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 PostPost subject: The USB drive from HELL        Posted: Wed Apr 18, 2007 11:14 am 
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Hey, well I was wondering if anybody could confirm what my friend is saying. He tells me that by simply resoldering the data line and voltage pins in the stick you can destroy a motherboard. It works in theory but does it work in real life?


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 PostPost subject:        Posted: Wed Apr 18, 2007 4:38 pm 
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If you leave it on the board too long it can destroy it. The extreme heat needed for soldering is what kills components. So if you need to do it, don't keep the heat on for more than 5 seconds, and keep it off for 15.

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 PostPost subject:        Posted: Wed Apr 18, 2007 7:03 pm 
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You might have misunderstood me due to my wording, but i meant changing the connections in a stick or thumb drive, not the actual port. So, is this the motherboard fryer its claimed to be?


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 PostPost subject:        Posted: Wed Apr 18, 2007 7:14 pm 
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do you mean the connections have been changed around to short the usb port or something? In theory this would damage the motherboard, but in most cases the motherboard has protection against this. Some cut off the power to the usb ports. Mine just completely cuts the power.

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 PostPost subject:        Posted: Wed Apr 18, 2007 7:25 pm 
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Well, ill tell my friend but this. You know, something similar happened to me 2 years ago, I bought this cheap usb mobile charger/fan/light combo and about 3 hours after I plugged it in, blackness. Only the noise of the power supply was audiable in the room, apart from my yelling. :x
Good thing the motherboard was under warrenty.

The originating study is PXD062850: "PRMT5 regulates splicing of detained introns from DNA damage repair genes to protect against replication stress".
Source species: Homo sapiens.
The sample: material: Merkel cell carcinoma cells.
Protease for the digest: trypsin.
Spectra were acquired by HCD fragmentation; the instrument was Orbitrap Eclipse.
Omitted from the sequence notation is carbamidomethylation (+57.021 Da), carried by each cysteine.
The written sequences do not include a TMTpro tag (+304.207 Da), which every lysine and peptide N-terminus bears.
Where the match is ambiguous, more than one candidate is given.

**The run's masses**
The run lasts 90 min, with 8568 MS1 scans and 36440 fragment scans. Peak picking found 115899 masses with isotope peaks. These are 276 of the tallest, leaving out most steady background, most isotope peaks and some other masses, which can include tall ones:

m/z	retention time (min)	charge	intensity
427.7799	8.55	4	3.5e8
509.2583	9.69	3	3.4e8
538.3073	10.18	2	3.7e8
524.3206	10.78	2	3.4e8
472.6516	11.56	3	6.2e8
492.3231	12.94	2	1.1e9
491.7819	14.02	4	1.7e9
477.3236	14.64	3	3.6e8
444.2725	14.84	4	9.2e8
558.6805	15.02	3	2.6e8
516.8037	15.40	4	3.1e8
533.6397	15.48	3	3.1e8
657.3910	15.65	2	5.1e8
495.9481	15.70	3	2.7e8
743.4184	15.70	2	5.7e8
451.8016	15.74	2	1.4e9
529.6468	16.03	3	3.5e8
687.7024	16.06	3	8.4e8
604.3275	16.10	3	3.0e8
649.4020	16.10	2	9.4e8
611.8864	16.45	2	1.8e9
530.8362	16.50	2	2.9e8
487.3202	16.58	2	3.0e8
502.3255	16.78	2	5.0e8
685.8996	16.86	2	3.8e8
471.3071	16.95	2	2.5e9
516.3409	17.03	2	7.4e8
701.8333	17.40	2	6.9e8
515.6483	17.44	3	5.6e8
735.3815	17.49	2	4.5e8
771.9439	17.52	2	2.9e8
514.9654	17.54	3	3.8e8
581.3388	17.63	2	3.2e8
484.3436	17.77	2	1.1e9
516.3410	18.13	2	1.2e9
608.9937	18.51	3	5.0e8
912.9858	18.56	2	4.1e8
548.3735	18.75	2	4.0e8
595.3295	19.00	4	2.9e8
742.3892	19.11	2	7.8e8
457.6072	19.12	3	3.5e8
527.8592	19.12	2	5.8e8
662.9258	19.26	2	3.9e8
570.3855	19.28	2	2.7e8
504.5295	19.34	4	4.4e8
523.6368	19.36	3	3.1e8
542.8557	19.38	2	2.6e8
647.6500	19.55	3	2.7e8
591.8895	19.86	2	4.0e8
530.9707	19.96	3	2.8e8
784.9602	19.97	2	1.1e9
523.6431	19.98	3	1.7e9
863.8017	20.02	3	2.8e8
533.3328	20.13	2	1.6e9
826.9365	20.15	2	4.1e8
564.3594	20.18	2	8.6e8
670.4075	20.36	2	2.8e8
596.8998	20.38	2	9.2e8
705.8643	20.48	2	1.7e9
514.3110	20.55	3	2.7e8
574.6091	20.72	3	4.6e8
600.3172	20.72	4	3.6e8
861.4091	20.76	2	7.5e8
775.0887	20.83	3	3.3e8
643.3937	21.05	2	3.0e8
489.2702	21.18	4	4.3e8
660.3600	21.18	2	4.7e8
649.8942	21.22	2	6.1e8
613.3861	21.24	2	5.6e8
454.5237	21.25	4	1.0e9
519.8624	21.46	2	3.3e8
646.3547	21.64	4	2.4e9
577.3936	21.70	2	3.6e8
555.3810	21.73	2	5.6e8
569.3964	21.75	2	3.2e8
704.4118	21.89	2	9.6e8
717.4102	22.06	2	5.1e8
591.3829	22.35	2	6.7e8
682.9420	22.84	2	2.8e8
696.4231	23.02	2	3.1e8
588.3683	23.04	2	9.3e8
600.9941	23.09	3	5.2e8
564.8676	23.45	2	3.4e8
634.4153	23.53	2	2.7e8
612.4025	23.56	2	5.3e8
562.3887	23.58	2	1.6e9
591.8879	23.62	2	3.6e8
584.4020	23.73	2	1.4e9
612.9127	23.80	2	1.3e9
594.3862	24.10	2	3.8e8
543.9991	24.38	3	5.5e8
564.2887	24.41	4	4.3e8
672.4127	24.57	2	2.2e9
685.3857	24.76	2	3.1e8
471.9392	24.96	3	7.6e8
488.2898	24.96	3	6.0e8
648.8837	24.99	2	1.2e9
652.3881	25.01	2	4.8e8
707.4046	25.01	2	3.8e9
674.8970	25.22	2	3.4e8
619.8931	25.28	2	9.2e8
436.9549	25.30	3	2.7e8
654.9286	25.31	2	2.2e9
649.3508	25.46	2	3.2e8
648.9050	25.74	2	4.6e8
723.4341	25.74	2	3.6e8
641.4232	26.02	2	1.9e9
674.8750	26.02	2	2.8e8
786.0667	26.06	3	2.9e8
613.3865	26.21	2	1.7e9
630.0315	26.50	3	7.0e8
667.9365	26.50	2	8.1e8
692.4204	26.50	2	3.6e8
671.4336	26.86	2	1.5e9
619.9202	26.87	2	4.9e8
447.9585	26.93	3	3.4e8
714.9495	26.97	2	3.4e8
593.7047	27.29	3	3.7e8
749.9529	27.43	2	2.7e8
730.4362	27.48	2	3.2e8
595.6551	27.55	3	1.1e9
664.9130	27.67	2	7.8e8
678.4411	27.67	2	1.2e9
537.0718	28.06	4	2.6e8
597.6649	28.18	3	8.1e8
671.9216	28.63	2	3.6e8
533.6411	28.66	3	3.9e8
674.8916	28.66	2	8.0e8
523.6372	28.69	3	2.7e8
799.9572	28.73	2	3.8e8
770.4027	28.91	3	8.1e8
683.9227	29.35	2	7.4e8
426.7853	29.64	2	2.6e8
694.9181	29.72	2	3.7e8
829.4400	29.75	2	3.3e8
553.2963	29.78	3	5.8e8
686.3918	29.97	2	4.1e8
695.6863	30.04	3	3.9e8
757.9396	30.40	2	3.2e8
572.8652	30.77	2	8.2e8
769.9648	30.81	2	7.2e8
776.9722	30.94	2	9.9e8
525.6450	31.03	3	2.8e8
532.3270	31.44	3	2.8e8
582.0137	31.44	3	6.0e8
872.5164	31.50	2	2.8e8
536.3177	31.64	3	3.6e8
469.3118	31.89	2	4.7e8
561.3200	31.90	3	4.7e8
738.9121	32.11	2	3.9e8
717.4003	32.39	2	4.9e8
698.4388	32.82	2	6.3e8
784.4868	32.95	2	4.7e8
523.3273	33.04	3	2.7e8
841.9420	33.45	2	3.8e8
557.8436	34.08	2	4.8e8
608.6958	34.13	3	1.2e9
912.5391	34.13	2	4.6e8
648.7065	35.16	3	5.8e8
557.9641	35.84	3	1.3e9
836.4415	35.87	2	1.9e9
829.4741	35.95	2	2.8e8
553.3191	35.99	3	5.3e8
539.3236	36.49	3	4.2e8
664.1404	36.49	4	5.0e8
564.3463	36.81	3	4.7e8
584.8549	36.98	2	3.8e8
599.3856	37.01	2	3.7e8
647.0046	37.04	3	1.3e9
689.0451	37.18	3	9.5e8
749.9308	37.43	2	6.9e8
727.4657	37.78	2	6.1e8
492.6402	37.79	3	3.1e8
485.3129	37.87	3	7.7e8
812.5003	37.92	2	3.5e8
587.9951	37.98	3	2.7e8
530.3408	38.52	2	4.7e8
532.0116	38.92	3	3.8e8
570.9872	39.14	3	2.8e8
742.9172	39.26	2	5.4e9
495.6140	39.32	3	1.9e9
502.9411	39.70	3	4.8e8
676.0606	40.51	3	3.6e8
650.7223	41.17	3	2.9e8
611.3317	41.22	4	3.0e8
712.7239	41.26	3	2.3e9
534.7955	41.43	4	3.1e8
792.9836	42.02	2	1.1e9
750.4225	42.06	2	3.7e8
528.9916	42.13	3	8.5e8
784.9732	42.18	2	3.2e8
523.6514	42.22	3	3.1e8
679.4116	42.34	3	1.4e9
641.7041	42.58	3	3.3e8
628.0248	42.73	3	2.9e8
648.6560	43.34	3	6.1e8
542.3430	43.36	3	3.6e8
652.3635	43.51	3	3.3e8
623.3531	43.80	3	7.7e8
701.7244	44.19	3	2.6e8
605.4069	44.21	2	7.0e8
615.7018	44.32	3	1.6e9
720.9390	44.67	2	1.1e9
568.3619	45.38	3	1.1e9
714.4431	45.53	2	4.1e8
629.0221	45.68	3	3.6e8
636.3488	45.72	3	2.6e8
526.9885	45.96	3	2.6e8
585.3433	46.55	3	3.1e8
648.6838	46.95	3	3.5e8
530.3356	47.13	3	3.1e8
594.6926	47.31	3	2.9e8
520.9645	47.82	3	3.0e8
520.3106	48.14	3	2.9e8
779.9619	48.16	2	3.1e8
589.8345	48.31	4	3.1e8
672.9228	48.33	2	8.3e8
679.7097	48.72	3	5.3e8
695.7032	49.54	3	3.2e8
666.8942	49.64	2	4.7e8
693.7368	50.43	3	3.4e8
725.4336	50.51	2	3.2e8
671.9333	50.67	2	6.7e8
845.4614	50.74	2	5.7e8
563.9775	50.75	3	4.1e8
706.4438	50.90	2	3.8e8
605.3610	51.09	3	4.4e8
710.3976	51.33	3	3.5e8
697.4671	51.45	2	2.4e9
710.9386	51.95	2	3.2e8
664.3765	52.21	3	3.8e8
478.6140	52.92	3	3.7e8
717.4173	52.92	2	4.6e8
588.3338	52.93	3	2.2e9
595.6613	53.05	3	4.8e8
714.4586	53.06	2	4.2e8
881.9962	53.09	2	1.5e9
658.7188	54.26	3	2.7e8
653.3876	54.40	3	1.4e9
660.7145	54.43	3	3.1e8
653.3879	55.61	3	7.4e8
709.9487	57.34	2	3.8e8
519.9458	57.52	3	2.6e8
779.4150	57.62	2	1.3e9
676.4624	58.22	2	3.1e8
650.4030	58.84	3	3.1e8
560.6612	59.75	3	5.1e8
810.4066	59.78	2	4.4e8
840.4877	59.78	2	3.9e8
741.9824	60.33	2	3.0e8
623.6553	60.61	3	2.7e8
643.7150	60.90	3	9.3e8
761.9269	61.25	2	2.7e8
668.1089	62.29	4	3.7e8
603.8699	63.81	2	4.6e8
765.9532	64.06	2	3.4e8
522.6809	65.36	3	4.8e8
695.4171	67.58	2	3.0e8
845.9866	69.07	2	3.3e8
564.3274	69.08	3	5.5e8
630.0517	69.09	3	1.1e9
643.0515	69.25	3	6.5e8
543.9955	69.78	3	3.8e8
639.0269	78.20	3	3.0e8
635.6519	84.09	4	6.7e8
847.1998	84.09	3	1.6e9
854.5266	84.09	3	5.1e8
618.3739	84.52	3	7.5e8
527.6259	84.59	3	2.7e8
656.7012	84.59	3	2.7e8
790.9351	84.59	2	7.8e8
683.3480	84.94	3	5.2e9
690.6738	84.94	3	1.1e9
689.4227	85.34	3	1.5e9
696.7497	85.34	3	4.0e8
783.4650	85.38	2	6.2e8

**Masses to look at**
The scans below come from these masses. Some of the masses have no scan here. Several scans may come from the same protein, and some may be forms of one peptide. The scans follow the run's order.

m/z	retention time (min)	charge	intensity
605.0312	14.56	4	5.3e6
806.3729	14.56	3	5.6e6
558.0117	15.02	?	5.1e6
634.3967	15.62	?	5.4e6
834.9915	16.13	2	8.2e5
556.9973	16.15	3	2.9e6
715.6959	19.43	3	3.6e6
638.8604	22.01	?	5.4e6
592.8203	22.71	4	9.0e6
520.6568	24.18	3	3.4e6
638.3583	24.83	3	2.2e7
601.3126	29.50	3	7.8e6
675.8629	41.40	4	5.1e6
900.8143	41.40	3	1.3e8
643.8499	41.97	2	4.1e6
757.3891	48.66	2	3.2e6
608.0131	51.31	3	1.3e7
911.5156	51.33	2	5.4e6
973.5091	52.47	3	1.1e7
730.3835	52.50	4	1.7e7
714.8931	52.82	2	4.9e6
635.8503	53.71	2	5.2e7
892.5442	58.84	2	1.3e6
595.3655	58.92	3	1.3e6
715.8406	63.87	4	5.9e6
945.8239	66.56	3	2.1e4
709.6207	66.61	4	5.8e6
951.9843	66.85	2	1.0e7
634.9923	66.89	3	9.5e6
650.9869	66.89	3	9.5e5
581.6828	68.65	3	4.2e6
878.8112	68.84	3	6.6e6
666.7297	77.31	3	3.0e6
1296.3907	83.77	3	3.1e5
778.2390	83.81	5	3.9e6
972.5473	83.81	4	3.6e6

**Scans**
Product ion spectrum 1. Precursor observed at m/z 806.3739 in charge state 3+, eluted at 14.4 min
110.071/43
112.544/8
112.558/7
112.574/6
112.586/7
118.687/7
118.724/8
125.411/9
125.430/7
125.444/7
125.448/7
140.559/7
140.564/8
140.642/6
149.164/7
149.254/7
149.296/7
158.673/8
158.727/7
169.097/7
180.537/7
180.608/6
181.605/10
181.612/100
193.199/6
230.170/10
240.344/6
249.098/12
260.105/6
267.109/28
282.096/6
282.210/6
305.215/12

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 PostPost subject:        Posted: Thu Apr 19, 2007 2:34 am 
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A decent motherboard should have protection from short circuits. Infact windows can even tell you its been overloaded. :)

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 PostPost subject:        Posted: Thu Apr 19, 2007 2:53 am 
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I'd be careful when doing this with a laptop, they tend to be more sensitive when it comes to USB connections (in a negative way, that is).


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 PostPost subject:        Posted: Thu Apr 19, 2007 2:54 am 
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Laptops will die easily, so id avoid even trying if you really dont have to.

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 PostPost subject:        Posted: Thu Apr 19, 2007 5:57 am 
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If you want to kill a USB port, build a usb version of the etherkiller! :D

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But seriously though, I had a faulty usb device once. I thought it killed my usb port, but it was good old windows stopping it from working after the overload. rebooted and it was fine! Maybe connecting a suspect device through a hub or similar would be better? It might just kill the £1 hub then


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 PostPost subject:        Posted: Thu Apr 19, 2007 7:29 am 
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The problem isn't so much with the data lines, (these are only TTL levels voltages. Shorting these should just render the peripheral unreadable). The problem would be shorting the GND and +5v supply lines (pins 1 and 4). Cross these and you'll probably kill the voltage regulator. If the host shares the offending regulator for it's main source of power - you'll obviously kill the host!

The only other combination is shorting either of the data lines (pins 2 or 3) to GND or 5v. Throwing a (relatively) high voltage down TTL level data lines would give more destructive results I'd imagine.

I know the first half of this is 100% true because I had a user approach me with a dead 2 week old Dell laptop (cough, Dell, cough, crap, cough). Further digging revealed he'd plugged in a printer with a USB cable that his dog had chewed through! Funnily enough, pins 1 and 4 were shorted down the line. Doh!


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 PostPost subject:        Posted: Sat Apr 21, 2007 10:36 pm 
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i used to have this usb hub that as soon as i plugged it in it reset the computer. no idea if it was the hub or the pc (it was crap)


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